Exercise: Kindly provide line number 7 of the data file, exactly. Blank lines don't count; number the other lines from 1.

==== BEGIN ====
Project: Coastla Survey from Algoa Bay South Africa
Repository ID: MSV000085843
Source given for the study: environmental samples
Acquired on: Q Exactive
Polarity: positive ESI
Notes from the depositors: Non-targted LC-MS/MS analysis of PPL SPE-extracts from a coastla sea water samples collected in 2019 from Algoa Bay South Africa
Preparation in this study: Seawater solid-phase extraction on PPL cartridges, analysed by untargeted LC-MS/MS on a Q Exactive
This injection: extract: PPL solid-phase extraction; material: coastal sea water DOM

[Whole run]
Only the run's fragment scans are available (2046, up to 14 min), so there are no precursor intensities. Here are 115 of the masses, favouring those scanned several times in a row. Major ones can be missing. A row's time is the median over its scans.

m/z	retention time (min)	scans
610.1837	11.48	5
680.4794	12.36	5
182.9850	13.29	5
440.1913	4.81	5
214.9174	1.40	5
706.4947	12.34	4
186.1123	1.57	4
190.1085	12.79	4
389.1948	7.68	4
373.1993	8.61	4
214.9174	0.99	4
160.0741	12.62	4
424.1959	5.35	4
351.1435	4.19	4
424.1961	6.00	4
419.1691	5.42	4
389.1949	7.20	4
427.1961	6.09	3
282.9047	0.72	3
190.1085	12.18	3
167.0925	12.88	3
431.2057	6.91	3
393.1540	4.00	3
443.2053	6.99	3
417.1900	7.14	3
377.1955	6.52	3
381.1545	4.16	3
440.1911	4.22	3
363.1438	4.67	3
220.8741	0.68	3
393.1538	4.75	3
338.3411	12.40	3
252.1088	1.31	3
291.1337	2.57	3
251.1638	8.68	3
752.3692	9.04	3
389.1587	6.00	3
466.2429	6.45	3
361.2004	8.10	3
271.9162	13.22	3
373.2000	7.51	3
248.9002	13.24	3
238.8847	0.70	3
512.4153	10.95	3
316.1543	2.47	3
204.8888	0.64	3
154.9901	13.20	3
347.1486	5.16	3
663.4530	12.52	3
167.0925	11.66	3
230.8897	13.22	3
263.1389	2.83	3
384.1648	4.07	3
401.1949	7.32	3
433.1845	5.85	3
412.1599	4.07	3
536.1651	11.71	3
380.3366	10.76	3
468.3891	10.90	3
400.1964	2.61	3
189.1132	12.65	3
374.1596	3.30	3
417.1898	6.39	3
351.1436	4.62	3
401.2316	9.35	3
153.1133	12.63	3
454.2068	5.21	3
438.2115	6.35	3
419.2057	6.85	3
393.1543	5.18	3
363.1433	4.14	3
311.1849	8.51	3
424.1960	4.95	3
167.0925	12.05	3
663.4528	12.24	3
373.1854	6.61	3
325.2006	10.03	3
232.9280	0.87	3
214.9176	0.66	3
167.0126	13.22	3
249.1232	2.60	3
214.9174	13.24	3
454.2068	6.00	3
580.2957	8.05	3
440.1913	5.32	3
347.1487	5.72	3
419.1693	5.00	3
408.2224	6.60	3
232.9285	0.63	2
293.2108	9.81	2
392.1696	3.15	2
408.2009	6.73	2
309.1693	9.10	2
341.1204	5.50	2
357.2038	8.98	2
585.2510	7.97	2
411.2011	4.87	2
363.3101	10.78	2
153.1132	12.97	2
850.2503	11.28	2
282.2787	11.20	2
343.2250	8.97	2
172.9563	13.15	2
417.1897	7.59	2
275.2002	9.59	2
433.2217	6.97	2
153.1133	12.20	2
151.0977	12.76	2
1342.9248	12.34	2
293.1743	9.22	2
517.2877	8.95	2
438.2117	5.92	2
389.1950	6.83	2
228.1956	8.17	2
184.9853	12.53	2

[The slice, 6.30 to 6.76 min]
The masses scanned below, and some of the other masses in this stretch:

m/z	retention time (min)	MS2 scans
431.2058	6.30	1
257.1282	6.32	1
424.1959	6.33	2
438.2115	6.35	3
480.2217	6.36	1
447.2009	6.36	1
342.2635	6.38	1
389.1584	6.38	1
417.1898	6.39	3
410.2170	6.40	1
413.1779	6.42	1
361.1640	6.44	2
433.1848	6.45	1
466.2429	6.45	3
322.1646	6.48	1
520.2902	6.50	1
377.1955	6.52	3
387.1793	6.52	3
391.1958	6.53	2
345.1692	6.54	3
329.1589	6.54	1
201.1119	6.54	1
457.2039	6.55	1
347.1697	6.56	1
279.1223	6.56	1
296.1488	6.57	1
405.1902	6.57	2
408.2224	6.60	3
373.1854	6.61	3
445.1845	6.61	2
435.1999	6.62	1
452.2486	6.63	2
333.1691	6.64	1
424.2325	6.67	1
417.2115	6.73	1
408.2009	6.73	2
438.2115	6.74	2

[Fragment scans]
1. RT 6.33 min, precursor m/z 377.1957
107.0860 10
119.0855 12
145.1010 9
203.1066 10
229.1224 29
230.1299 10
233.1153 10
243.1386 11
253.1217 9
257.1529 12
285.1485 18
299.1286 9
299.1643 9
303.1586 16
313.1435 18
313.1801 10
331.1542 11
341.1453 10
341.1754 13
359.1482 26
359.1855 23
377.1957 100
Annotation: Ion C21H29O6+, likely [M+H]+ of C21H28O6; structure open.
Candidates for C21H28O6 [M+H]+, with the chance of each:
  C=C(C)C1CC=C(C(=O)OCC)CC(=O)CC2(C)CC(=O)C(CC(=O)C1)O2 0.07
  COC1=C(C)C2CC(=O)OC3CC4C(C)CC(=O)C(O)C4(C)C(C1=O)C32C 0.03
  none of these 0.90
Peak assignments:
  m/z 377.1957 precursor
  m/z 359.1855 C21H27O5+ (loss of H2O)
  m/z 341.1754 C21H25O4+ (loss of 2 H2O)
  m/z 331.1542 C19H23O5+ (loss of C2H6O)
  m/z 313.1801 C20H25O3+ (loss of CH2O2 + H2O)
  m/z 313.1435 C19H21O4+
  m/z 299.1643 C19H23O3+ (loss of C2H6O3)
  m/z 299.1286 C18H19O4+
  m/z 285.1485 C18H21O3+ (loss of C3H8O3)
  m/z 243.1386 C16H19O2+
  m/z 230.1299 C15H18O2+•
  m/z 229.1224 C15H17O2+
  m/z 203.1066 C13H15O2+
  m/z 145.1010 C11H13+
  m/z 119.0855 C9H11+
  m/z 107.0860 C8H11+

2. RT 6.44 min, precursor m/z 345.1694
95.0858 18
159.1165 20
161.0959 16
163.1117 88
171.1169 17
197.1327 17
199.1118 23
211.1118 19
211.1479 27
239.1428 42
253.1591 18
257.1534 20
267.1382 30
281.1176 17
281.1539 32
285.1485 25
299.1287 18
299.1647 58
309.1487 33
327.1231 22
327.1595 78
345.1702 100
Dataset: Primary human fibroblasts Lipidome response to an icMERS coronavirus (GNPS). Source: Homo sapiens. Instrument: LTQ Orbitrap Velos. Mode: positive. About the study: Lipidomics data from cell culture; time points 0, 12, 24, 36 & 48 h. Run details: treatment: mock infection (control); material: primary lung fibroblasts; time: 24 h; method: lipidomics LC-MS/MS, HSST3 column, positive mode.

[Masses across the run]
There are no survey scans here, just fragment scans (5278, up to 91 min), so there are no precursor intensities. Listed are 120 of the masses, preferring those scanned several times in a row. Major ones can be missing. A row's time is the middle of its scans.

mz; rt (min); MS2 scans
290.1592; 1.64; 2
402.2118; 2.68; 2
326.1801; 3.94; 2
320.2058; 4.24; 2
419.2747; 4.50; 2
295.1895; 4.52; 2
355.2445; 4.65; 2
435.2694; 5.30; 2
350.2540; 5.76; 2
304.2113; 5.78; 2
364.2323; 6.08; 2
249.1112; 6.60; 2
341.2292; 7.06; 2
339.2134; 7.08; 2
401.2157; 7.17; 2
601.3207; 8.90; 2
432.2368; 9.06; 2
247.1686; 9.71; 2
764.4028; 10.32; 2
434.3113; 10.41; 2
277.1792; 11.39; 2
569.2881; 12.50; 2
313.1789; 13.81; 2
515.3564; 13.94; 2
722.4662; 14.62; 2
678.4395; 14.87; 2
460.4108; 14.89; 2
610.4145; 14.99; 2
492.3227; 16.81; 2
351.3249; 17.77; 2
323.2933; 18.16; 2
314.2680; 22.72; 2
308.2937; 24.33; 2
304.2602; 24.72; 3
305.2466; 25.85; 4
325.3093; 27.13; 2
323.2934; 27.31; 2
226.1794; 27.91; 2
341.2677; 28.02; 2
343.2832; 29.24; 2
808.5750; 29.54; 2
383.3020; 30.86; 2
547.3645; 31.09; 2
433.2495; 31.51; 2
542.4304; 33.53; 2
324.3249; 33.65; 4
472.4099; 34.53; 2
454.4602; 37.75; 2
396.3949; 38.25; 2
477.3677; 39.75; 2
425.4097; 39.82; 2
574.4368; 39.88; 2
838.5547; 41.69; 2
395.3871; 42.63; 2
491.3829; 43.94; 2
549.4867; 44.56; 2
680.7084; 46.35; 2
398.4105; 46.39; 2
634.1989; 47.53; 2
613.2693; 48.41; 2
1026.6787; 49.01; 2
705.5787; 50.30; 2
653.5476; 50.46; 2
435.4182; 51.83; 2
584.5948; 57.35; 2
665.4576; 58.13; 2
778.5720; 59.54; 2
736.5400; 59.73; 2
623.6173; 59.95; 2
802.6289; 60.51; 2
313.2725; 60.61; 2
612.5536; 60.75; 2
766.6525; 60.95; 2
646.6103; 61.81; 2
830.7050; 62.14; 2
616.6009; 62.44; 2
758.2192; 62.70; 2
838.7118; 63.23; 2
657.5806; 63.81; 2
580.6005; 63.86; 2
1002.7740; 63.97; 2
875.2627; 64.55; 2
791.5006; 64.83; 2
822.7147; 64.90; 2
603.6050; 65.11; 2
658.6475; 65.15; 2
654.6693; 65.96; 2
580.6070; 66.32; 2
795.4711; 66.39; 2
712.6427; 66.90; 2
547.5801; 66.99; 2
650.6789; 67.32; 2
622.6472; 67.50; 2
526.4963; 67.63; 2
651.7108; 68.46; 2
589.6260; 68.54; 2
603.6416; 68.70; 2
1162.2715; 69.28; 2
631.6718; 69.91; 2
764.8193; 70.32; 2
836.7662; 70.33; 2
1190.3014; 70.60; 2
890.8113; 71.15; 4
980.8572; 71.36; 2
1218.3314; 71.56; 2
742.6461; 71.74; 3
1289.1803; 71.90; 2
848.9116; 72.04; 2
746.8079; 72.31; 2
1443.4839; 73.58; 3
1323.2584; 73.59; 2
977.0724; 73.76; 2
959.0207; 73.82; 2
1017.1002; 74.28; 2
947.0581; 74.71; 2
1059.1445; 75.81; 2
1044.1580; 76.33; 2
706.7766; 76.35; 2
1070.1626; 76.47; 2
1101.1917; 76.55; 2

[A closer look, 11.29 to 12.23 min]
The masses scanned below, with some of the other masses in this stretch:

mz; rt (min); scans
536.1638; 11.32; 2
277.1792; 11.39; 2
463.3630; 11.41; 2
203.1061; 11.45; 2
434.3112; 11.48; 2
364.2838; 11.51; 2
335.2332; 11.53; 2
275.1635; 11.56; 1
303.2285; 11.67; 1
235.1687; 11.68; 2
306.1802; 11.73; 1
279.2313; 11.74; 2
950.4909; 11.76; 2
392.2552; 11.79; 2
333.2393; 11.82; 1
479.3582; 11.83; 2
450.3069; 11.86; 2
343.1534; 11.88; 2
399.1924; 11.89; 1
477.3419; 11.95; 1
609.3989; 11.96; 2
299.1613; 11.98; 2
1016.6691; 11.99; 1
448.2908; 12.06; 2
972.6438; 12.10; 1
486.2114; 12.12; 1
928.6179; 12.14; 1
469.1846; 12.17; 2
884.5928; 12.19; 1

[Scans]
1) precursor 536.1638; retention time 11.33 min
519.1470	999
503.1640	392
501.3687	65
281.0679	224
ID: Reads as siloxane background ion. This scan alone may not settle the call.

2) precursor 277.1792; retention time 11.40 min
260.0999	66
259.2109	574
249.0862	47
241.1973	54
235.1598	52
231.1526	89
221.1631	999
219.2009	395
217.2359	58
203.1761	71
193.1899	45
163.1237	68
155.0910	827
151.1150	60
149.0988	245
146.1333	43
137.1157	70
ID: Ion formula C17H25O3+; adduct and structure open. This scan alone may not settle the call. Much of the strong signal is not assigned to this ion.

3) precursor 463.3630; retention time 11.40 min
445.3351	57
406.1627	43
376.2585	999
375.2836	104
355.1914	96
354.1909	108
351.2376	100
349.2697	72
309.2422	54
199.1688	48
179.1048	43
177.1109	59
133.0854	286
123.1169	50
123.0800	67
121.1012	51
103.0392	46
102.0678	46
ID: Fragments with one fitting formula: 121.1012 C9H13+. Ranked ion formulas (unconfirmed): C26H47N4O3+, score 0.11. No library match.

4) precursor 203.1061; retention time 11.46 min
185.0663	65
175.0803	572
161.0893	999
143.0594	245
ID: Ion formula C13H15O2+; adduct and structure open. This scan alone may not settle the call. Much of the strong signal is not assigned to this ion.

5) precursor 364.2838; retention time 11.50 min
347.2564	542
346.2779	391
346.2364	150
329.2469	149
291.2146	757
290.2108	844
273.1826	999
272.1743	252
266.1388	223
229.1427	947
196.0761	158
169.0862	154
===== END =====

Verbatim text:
Preparation in this study: Seawater solid-phase extraction on PPL cartridges, analysed by untargeted LC-MS/MS on a Q Exactive